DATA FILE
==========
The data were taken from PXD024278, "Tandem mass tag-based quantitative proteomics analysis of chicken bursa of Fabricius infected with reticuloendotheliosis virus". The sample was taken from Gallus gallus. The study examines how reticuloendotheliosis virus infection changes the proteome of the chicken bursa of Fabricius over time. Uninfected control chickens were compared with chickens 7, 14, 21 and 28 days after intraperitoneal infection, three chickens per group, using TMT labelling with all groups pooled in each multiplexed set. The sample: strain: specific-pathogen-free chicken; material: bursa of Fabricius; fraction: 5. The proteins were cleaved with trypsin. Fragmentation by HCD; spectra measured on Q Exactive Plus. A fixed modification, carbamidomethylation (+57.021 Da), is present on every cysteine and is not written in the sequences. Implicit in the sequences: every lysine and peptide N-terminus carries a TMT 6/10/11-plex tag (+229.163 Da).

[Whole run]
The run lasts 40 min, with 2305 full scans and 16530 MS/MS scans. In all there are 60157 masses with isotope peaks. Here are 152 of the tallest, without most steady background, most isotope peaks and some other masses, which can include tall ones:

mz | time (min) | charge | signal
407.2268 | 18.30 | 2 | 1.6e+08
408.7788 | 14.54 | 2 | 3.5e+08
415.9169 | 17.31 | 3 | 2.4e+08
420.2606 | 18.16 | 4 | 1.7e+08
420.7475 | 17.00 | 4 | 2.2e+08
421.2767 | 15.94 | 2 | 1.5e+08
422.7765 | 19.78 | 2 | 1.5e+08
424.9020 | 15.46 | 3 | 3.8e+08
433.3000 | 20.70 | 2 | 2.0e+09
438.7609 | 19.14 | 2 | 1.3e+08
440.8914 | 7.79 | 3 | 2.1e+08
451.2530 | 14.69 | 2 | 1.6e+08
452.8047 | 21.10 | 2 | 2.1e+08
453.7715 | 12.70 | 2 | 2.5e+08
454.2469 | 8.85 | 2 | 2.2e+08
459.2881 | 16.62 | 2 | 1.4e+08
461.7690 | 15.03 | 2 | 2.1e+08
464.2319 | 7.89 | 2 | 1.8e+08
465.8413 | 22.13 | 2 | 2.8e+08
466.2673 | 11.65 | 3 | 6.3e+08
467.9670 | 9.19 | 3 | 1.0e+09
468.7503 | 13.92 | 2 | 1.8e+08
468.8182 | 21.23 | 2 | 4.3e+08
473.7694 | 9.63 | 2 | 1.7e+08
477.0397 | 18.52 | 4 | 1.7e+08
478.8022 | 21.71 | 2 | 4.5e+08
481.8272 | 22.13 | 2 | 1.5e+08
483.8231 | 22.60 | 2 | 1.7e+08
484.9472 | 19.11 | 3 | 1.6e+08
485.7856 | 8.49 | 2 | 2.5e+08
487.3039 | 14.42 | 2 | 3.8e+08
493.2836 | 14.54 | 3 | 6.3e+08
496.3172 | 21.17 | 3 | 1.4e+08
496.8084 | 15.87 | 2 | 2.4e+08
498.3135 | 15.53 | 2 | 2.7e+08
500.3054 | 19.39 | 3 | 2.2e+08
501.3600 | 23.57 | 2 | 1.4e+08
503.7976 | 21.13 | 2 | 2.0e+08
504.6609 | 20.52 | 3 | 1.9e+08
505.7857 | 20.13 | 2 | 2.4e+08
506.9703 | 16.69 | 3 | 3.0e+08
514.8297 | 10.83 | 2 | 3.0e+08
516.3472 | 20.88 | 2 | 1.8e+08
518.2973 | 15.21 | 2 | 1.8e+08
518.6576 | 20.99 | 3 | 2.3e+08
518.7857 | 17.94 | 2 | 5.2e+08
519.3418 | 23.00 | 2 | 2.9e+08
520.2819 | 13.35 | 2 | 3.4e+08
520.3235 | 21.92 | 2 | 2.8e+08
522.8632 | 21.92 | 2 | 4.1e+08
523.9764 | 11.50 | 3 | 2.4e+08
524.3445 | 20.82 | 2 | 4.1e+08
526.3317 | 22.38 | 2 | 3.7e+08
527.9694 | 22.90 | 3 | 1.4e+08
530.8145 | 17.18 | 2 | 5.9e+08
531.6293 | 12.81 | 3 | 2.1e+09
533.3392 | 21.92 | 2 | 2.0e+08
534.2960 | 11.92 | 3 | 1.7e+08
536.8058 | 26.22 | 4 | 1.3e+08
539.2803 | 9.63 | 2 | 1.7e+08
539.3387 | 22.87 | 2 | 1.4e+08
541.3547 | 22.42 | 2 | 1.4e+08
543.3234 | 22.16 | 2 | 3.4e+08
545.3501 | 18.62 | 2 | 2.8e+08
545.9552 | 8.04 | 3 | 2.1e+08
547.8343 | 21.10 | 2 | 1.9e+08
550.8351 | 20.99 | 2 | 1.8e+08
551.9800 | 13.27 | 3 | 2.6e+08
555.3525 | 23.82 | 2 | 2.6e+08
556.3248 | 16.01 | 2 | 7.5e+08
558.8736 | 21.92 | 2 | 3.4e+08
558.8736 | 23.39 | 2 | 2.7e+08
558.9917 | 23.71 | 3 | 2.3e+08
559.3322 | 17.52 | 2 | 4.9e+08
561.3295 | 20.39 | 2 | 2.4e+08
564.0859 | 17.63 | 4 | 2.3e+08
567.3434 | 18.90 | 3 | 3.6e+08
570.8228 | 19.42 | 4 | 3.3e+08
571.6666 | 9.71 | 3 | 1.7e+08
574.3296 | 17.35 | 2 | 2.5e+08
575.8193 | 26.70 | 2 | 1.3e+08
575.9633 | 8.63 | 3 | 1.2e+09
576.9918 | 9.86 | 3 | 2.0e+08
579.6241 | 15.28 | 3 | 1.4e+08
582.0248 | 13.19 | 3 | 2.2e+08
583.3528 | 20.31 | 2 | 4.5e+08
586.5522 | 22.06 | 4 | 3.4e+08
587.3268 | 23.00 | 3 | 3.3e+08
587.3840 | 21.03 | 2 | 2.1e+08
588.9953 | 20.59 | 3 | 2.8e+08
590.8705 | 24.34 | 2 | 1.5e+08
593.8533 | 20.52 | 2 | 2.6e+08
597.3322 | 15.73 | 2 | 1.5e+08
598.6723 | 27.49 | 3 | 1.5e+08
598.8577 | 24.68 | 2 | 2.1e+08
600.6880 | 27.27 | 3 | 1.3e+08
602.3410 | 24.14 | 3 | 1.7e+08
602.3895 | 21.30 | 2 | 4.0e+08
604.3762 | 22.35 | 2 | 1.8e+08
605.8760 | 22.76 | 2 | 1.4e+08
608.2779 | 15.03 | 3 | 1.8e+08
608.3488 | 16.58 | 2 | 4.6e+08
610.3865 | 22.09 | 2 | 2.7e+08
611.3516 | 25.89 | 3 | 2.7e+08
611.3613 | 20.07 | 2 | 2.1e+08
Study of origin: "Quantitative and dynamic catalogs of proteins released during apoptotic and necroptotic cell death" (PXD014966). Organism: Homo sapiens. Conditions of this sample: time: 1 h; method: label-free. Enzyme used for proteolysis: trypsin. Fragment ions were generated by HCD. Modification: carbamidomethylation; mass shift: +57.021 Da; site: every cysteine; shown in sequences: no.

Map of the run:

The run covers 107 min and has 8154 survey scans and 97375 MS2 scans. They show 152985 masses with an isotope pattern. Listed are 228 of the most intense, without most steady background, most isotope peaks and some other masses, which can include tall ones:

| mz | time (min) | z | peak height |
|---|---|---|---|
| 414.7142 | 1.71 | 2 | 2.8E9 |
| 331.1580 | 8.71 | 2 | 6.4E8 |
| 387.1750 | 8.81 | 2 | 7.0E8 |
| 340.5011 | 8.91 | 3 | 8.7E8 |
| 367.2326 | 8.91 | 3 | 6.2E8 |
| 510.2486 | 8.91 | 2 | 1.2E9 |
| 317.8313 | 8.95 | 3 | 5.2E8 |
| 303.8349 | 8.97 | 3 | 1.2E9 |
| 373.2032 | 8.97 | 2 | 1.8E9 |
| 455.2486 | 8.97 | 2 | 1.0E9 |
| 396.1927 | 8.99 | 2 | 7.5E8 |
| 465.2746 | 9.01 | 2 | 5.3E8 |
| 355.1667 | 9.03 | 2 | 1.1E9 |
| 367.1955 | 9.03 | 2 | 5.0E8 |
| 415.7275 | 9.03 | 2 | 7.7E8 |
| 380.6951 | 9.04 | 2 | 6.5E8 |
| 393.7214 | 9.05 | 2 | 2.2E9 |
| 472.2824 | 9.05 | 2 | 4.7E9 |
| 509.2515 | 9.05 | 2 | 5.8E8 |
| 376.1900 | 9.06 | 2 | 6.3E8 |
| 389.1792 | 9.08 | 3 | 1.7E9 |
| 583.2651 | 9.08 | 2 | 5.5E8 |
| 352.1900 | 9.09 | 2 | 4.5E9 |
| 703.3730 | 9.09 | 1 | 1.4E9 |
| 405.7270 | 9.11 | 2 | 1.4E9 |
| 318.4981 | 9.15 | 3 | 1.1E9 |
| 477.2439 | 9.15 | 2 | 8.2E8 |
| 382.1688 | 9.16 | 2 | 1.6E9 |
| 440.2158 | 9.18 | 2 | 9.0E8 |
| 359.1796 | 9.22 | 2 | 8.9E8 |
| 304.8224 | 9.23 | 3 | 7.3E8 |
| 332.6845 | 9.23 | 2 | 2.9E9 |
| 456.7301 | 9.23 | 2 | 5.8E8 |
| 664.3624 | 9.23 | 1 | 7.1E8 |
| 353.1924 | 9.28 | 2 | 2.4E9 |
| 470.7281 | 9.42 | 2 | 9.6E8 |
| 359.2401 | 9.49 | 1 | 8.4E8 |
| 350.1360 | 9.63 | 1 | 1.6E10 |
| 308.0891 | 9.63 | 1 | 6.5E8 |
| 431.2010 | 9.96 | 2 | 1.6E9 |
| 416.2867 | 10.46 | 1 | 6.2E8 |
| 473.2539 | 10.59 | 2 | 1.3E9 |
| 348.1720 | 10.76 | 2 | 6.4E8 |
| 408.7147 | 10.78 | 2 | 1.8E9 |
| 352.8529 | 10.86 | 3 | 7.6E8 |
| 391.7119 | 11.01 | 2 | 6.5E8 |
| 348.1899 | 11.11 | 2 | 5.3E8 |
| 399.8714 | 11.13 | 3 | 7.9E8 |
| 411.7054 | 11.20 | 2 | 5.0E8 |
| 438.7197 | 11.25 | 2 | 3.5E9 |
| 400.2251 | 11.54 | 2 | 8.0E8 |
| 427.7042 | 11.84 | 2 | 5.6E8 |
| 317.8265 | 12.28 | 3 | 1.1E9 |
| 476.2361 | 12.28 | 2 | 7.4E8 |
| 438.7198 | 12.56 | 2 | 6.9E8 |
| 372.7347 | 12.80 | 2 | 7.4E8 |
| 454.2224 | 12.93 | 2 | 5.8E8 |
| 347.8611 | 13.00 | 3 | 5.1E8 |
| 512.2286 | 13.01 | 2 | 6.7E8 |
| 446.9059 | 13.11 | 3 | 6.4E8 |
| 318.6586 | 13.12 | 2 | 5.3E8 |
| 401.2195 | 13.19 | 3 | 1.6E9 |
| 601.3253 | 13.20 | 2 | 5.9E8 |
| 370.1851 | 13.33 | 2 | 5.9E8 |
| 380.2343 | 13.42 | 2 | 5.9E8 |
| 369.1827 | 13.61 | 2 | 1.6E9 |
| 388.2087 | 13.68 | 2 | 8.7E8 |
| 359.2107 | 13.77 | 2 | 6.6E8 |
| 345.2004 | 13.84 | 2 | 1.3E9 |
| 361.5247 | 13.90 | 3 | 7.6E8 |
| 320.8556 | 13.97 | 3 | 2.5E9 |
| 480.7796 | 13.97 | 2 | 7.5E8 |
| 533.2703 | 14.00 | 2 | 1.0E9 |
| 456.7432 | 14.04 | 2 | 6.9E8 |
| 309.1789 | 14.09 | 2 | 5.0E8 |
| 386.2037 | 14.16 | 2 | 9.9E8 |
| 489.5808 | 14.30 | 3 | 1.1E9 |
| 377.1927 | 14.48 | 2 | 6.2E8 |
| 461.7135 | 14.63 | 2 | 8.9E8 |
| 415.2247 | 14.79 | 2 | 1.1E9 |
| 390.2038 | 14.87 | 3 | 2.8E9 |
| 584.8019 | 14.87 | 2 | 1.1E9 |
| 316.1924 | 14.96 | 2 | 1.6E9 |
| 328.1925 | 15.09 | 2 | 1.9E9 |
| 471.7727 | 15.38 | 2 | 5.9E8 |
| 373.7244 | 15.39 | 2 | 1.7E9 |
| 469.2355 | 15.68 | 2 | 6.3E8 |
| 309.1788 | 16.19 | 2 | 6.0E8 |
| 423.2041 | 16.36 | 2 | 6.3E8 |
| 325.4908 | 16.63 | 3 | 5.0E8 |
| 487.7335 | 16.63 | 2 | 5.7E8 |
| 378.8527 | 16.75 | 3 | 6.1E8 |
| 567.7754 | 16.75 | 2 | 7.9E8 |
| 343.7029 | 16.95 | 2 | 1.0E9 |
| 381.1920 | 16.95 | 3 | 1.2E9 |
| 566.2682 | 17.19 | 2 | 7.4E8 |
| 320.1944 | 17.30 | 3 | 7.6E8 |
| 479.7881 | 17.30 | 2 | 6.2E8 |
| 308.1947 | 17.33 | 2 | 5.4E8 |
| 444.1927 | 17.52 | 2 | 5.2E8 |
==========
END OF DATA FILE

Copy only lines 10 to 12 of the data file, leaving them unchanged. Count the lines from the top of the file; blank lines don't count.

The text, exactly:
421.2767 | 15.94 | 2 | 1.5e+08
422.7765 | 19.78 | 2 | 1.5e+08
424.9020 | 15.46 | 3 | 3.8e+08